The documentary doesn't explain this, because a 1980s viewer would have taken it for granted, but it's notable to a 2019 viewer. HRT and SRS were much less accessible then for poor Black and Latinx queers.
HRT was also much more dangerous then - many (most?) people who were on estrogen obtained it in ways that weren't always completely legal.

Nowadays, trans women who take estrogen monitor their vital organ functions, but most of these women then didn't (or couldn't).
Because transitioning was a newer, less accessible, and fairly dicey prospect for QPoC, queer communities naturally evolved to have more space at the time for people who had ambivalent feelings about transitioning, or who needed the flexibility of still "passing" by day.
The documentary shows some of this - one of the house mothers opposes SRS and speaks quite bluntly about how she advises her children against it. But one of the other house mothers had both top and bottom surgery and is shown playing at the beach in a one-piece.
The language that Pepper LaBeija uses about bottom surgery would actually be downright offensive today coming from a person who isn't trans, but (a) she was trans*, and (b) language is specific to both temporal and situational context.
Also, an interesting sidenote here: she was AMAB and used female pronouns (she/her), but she referred to herself as a drag queen, including (to my knowledge) until her death.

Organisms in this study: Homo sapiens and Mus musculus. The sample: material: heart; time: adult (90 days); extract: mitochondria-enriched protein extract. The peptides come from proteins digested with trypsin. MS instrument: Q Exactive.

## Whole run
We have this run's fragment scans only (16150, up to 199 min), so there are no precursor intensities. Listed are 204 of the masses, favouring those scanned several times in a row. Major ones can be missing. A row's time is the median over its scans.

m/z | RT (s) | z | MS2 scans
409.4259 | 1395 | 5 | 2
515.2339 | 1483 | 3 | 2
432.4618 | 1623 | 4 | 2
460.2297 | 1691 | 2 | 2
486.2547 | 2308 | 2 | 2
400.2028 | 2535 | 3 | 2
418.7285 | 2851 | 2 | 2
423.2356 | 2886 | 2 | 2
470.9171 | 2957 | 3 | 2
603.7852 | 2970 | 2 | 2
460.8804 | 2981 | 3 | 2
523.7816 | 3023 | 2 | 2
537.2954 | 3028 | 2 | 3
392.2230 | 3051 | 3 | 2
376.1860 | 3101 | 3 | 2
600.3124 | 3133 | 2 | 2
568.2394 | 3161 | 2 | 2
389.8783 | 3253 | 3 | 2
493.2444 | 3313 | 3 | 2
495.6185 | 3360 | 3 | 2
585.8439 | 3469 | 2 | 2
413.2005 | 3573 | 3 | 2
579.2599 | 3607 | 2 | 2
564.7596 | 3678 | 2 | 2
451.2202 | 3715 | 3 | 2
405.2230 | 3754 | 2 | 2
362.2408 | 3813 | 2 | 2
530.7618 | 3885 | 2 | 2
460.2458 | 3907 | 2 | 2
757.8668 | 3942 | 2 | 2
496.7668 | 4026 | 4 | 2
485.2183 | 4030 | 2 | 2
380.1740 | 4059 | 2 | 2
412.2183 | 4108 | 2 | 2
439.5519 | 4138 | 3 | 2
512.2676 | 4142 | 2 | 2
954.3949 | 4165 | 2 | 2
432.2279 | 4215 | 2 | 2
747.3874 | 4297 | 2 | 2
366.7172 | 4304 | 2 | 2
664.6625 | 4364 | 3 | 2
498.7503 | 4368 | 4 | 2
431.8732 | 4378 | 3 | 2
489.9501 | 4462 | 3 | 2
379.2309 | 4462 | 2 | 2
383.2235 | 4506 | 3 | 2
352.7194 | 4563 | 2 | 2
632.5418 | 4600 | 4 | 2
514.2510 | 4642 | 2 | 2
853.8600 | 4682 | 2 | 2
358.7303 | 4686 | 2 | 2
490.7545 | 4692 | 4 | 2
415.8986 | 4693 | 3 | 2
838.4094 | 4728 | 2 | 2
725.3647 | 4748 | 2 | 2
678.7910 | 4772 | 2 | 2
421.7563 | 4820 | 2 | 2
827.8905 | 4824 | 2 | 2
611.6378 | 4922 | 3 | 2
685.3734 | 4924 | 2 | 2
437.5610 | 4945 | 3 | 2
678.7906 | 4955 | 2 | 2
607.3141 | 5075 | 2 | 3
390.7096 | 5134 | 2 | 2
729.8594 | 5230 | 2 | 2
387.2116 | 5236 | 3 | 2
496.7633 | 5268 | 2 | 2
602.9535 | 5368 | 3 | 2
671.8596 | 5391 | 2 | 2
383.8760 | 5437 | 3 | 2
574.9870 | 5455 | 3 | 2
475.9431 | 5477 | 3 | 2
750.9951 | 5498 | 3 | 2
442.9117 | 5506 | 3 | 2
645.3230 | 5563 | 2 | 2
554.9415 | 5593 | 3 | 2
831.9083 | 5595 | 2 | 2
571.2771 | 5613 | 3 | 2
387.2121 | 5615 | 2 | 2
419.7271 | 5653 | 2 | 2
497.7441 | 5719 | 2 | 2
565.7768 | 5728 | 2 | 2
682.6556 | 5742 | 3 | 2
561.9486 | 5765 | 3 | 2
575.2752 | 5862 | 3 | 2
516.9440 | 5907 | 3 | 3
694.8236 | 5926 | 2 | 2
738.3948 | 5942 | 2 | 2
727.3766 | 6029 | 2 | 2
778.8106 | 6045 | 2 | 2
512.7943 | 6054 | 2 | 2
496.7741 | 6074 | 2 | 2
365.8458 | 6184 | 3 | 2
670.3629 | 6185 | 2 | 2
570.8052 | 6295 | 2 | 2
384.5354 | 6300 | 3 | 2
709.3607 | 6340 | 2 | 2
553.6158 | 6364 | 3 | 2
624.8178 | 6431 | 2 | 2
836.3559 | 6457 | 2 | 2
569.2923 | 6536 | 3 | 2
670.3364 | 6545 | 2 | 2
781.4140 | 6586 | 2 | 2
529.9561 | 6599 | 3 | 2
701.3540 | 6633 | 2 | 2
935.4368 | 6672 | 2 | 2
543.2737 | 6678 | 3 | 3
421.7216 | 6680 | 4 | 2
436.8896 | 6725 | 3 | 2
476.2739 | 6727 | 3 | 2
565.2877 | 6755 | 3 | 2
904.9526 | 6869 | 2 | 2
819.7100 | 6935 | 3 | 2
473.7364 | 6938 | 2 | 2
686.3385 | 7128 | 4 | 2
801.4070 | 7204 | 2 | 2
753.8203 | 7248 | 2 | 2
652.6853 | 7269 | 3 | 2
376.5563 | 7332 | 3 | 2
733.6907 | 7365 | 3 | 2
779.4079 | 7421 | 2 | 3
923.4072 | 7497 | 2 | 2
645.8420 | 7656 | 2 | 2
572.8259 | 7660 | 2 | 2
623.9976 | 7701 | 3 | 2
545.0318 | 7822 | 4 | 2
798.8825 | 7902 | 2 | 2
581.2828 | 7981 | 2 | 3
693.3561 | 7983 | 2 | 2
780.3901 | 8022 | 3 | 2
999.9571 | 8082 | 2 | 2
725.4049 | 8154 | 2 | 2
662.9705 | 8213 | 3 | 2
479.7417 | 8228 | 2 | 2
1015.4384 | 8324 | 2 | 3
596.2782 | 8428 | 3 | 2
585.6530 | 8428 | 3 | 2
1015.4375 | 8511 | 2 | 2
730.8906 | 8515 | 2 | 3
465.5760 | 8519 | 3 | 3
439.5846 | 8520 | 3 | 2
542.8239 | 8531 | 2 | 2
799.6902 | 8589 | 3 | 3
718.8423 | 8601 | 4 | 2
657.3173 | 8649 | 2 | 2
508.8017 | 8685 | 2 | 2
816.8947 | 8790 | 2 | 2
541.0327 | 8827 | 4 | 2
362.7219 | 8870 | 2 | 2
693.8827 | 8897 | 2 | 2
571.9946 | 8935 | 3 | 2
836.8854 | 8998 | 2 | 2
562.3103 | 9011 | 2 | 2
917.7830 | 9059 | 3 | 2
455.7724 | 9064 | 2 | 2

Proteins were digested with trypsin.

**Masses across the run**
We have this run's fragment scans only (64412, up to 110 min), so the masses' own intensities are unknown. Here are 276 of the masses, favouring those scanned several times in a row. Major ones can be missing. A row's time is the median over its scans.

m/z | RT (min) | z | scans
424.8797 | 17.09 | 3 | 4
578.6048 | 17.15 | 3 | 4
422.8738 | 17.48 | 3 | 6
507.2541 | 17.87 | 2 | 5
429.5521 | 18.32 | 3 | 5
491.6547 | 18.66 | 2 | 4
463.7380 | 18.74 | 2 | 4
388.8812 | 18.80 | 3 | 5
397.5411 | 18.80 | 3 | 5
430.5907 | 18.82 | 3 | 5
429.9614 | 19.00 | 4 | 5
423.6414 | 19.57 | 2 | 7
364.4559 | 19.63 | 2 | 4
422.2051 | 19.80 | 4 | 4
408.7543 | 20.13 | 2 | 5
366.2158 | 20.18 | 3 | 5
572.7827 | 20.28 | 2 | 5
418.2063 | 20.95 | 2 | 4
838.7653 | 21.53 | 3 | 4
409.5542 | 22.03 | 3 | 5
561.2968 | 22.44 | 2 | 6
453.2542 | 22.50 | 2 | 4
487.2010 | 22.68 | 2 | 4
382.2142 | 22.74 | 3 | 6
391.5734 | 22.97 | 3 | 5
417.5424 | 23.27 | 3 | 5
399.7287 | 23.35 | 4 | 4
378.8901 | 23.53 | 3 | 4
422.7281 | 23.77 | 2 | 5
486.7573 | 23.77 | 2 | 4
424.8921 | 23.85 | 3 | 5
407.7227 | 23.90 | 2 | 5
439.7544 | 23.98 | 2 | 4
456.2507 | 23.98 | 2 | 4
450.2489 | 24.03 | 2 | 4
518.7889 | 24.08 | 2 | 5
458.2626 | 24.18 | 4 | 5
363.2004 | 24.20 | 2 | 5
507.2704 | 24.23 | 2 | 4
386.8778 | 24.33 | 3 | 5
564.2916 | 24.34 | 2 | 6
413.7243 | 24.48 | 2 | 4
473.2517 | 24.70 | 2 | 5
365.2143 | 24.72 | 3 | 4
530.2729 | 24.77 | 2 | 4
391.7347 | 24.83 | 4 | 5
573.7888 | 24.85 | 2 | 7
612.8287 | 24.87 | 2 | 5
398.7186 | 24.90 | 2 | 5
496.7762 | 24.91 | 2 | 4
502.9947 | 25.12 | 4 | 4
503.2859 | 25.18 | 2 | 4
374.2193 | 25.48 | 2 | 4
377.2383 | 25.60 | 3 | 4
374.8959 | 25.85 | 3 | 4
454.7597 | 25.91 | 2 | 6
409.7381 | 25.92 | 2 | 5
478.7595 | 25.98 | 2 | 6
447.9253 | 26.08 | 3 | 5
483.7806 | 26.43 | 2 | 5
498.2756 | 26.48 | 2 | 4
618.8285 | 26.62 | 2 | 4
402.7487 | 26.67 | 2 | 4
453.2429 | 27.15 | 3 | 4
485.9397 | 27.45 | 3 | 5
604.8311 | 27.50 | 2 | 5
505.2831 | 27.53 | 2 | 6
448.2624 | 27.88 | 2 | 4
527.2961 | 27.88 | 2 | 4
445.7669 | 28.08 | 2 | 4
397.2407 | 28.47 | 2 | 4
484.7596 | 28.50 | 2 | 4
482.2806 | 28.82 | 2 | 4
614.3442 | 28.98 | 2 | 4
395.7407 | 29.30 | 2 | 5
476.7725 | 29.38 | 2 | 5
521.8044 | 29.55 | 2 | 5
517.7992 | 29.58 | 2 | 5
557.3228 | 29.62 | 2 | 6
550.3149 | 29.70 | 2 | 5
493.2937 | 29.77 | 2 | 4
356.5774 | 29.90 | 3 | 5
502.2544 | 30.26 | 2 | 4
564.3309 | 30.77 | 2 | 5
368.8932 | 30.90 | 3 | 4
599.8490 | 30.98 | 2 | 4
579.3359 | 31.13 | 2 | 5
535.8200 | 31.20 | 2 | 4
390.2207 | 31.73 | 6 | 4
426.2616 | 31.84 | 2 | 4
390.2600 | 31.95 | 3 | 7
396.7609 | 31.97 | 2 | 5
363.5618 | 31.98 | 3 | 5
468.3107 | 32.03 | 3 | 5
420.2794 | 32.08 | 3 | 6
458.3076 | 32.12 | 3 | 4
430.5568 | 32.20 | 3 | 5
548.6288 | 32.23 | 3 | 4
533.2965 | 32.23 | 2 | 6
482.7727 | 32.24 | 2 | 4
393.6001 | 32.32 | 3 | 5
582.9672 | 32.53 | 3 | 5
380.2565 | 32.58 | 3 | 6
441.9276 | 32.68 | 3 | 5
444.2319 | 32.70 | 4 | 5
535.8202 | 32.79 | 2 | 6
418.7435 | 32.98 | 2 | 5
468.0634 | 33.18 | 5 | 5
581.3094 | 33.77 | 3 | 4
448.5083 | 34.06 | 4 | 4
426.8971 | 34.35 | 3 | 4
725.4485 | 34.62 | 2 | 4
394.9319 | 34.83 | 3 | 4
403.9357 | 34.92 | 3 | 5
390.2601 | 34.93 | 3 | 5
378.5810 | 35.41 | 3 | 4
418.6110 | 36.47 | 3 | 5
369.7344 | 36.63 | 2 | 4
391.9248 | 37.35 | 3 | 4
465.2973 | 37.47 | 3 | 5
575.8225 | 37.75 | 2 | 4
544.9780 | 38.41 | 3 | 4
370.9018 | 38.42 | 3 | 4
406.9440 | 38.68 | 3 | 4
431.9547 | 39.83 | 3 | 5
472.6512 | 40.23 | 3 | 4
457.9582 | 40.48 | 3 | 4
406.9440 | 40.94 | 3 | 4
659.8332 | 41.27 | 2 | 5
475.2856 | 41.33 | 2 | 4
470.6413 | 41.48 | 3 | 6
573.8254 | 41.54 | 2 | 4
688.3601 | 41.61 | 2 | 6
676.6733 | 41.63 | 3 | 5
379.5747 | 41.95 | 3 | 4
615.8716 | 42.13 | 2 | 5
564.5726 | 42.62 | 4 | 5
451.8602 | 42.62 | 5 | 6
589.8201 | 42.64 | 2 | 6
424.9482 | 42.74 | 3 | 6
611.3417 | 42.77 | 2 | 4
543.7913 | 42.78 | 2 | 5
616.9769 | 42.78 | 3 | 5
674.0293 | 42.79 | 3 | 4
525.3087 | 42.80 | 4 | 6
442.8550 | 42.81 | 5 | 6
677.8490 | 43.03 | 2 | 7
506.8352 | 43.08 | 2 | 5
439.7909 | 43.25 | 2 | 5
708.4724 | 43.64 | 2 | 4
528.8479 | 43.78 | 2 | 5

Again, queer terminology isn't rigid (because, duh, gender and sexuality aren't rigid either).
This is why RuPaul's transphobic comments on why trans women should be excluded from drag are so off the mark (in addition to being offensive).

Trans women have always been a part of drag ball culture, from the *very beginning*. And RuPaul was there, so he would know that!
But as I said, "Paris is Burning" is a movie that's only gotten more difficult and wrenching to watch as the years go by.

Watching it in 1990, it would seem positively cheery and uplifting, compared to watching it today, when you see the bleak hopelessness pervade every moment.
"Paris is Burning" is a documentary that explores the hopes and dreams of people who, by and large, never got the chance to live their dreams.
Octavia St. Laurent is one of the most endearing characters in the film. While talking about her ambitions, she delivers her classic line, "I want to be somebody. I mean, I am somebody. I just want to be a rich somebody."
"This is not a game for me, or fun. This is something I want to live."

For her, drag was not a performance; it was a rehearsal.
In the end, Octavia St. Laurent lived a life to be proud of, as an HIV educator, but it's certainly not the one she wished for. She never achieved fame outside "Paris is Burning." She spent years doing survival sex work and died prematurely of cancer at the age of 45.